To quote Paracelsus:
"It is not the substance that is poisonous but its concentration."
A low-impact dye is a dye that has been classified by the Oeko-Tex Standard 100 (an international certification process) as eco-friendly. Generally, low impact dyes do not contain toxic chemicals or mordants (which fix the dye to the fabric), require less rinsing and have a high absorption rate in the fabric (~70%). High absorption rates and a decreased use of rinse water create less waste water.
GOTS certified dyes
To be certified GOTS (Global Organic Textile Standards), manufacturers need to adhere to approved dyes only. Details here. Disperse dyes including Disperse Blue 106 are prohibited as detailed on page 13
Fibre-reactive dyes are low-impact synthetic dyes that directly bond with the garment fibres rather than merely remaining as an independent chemical entity within the fibre.
* contain no heavy metals or other known toxic substances, and do not need mordants.
* are easy to apply and are available in a wide range of colour and wash-fast bright colours.
* fixation or absorption rate of low-impact dyes is at least 70%, creating less waste water runoff than conventional dyeing processes.
* are applied at relatively low temperatures (30ºC compared to the 100ºC needed for direct dyes), saving energy, and require controlled amounts of salt and alkali.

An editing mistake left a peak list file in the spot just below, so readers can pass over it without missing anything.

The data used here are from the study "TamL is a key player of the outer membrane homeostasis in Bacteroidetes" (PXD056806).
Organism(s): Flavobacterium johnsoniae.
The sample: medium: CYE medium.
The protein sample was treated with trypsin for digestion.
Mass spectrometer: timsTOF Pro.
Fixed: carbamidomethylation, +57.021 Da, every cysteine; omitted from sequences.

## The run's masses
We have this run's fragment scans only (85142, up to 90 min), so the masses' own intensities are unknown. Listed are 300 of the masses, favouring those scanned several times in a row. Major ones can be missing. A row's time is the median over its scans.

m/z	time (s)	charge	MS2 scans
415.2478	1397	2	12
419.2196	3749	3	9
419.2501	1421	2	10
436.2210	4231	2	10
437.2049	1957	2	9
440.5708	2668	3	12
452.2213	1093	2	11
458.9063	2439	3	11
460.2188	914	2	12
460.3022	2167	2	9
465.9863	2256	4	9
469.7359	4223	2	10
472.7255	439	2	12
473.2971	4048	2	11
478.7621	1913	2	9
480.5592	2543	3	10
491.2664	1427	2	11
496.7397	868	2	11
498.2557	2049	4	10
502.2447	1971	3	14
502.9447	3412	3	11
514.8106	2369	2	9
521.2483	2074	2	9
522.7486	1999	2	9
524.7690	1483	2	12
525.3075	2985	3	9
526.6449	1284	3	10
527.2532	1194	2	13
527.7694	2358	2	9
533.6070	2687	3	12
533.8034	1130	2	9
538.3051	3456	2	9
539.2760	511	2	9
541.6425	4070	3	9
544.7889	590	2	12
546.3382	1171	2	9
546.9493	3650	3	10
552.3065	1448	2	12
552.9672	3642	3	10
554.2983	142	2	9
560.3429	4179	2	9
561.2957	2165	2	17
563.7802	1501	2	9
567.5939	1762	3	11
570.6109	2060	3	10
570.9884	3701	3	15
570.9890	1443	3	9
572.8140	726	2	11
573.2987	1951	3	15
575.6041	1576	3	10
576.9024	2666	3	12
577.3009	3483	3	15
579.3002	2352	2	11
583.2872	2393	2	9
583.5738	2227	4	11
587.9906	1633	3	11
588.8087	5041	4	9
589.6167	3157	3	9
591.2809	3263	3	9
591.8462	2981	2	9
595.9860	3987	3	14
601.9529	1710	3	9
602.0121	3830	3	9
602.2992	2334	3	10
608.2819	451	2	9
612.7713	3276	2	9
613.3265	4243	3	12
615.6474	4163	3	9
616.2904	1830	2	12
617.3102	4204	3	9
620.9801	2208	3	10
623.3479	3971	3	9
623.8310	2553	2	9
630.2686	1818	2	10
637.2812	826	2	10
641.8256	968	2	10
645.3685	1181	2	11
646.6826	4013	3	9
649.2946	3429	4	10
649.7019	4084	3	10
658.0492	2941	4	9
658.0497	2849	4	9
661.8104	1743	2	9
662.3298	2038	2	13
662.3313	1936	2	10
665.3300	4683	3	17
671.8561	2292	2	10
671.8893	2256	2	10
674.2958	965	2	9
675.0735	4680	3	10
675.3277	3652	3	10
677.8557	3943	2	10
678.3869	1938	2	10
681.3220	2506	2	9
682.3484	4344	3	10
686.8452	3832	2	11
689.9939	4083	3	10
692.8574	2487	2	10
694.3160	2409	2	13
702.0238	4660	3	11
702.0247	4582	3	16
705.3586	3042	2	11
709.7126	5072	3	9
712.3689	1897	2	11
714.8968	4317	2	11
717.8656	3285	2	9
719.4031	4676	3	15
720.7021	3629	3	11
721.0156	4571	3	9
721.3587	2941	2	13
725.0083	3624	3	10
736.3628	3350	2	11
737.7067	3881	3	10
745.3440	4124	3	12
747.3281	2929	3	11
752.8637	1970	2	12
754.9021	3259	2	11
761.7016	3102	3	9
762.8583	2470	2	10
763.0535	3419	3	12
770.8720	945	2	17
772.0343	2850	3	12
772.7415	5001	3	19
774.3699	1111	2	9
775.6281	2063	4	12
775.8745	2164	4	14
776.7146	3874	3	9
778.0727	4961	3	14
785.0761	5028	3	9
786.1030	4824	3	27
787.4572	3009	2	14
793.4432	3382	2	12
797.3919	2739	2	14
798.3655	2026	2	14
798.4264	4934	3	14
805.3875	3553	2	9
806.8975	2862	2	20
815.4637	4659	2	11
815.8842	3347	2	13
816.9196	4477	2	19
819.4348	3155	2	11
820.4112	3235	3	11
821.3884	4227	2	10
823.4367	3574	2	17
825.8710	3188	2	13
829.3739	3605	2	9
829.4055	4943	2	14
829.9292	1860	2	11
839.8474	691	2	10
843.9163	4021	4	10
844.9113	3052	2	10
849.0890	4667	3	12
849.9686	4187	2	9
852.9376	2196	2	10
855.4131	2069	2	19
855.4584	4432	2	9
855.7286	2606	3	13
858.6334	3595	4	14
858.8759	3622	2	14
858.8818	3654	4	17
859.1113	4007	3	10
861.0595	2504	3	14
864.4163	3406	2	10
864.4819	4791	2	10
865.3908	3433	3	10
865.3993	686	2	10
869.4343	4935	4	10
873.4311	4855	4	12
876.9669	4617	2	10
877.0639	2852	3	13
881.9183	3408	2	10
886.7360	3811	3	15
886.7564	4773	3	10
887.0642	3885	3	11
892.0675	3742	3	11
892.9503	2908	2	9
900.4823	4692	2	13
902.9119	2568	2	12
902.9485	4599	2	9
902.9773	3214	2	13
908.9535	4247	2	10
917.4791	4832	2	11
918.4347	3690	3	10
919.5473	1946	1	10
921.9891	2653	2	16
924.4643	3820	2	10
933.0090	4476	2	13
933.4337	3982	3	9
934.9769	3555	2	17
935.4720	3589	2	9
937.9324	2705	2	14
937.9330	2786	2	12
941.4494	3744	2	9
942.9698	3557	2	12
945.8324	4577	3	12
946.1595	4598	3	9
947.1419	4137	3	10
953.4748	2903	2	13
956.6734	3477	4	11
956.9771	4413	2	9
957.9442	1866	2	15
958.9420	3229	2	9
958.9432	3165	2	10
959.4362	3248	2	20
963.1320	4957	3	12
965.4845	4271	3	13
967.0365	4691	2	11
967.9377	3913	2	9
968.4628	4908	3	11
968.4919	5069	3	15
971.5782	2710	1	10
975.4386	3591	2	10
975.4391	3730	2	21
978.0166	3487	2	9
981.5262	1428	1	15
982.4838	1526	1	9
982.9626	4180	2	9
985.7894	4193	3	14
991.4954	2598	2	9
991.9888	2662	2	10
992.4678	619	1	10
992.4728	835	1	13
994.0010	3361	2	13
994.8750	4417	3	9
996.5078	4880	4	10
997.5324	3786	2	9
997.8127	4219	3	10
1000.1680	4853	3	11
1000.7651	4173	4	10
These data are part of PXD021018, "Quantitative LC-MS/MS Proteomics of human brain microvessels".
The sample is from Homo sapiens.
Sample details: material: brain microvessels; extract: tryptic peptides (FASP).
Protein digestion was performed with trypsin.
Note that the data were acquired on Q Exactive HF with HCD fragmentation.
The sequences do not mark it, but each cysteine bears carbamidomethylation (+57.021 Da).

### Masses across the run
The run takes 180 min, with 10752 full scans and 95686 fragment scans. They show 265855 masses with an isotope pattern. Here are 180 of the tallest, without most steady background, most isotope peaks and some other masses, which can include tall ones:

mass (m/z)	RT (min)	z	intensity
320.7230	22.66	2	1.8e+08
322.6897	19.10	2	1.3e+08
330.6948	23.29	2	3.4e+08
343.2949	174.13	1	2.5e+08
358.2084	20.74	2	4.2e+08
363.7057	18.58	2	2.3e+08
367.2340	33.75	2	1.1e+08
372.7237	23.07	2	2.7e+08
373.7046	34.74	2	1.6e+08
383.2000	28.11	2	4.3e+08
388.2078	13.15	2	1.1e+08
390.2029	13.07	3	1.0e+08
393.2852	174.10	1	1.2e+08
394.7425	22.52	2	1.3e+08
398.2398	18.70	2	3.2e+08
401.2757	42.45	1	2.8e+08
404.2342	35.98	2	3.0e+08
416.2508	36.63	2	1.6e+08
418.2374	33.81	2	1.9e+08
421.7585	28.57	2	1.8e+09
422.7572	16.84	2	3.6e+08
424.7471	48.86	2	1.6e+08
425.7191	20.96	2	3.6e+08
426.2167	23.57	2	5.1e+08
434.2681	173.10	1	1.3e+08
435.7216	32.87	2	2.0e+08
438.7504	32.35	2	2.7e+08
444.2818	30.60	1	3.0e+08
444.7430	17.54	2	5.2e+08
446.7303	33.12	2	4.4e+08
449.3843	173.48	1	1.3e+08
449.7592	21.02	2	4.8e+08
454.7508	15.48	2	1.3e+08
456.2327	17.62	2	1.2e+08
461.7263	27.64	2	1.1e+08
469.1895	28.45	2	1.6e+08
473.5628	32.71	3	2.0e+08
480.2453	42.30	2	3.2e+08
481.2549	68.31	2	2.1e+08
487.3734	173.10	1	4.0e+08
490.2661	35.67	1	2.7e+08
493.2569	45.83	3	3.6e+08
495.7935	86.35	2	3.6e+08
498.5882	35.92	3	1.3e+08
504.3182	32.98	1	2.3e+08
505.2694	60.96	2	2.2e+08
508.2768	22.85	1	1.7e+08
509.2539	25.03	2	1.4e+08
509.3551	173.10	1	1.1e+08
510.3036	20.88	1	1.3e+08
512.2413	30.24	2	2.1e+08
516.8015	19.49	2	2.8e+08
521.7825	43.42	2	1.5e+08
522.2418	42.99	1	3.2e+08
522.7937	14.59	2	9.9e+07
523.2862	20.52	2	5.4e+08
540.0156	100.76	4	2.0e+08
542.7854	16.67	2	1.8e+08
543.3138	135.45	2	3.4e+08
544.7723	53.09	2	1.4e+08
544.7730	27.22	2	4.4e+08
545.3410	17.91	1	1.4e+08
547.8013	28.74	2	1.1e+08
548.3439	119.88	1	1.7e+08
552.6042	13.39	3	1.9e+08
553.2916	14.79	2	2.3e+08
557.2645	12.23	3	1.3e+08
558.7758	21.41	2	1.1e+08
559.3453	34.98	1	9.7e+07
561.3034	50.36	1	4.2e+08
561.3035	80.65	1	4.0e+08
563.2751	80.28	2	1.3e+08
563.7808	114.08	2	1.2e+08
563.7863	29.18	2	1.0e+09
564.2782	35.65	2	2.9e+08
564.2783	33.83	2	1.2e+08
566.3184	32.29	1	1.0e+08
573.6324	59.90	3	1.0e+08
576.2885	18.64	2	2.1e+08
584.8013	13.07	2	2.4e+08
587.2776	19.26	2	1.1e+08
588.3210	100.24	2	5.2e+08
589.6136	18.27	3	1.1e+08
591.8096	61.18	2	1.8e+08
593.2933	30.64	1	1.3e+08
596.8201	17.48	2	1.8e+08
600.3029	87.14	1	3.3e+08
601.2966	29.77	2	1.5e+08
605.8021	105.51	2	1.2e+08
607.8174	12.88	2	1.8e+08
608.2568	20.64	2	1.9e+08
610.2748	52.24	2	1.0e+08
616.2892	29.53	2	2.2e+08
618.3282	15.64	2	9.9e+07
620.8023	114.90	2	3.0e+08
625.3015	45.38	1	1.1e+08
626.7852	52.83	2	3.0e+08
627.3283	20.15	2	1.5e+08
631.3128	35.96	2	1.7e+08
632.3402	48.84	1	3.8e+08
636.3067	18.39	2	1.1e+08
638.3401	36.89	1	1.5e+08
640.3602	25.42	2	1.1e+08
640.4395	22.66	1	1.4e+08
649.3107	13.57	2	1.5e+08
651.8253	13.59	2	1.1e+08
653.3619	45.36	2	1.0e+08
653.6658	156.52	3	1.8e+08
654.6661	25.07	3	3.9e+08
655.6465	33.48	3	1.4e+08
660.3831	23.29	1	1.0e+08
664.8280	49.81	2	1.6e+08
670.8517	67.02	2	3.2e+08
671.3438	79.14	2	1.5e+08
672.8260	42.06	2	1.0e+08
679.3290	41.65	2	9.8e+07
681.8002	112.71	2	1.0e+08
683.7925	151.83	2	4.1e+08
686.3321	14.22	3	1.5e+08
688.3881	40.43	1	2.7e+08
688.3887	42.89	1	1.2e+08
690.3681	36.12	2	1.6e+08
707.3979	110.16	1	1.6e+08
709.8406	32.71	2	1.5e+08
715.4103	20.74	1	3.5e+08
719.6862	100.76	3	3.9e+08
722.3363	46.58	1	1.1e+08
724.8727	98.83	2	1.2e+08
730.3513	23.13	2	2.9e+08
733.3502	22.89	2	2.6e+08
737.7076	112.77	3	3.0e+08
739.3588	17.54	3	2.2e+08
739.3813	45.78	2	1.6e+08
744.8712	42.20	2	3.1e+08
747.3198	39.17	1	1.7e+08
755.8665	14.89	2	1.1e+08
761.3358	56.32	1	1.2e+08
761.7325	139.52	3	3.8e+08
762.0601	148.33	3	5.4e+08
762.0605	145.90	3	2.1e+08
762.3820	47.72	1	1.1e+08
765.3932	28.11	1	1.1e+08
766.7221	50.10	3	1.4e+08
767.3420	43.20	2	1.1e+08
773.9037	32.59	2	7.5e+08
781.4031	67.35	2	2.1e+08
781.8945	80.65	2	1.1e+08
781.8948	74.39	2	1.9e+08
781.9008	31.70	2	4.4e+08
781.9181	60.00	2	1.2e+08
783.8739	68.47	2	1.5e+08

* the high cost of this dye becomes an environmental advantage, as it is cheaper to reclaim dye from its effluent rather than discharge it all and start from scratch. The water can also be recycled.
* the dye cycle is shorter than it is for other dye processes, meaning less water, salt and chemicals are needed.
* the entire process normally occurs at a pH of around 7.0, meaning no acids or alkalis need to be added to the water.
* recent advances have created fibre-reactive dyes with colours that are brighter and richer, and they provide excellent colourfast properties.
* like other environmentally damaging dyes, reactive dyes are made from synthetic petrochemicals.
* the process requires very high concentrations of salt (0%-80% of the weight of the goods dyed), alkali and water. Even if the unfixed dye is reclaimed, the effluent from this process can still contain high concentrations of salts, surfactants and defoamers, and are strongly alkaline.
* it's quite expensive, whereas conventional dye is cheap.
* the effluent normally contains salt, alkali, detergent and between 0% to 50% of dye used.
Natural dyes are often not at all low-impact, depending on the specific dye and mordant used. The extremely large quantities of natural dyestuffs required for dyeing, typically in a weight equal to or double that of the fiber itself, makes natural dyes prepared from wild plants and lichens very high impact indeed. Modern farming practices, where most natural dyes are obtained, require a remarkable quantity of petroleum fuels.
Many people turn to natural dyes because they are safe and non-toxic, so it is an important question to wonder whether the mordants that are used to fix the dyes are themselves safe.
Most of the mordants that are used for natural dyeing are common household materials, and are not seriously toxic. Alum, tin and iron are typical mordants used in natural dyeing.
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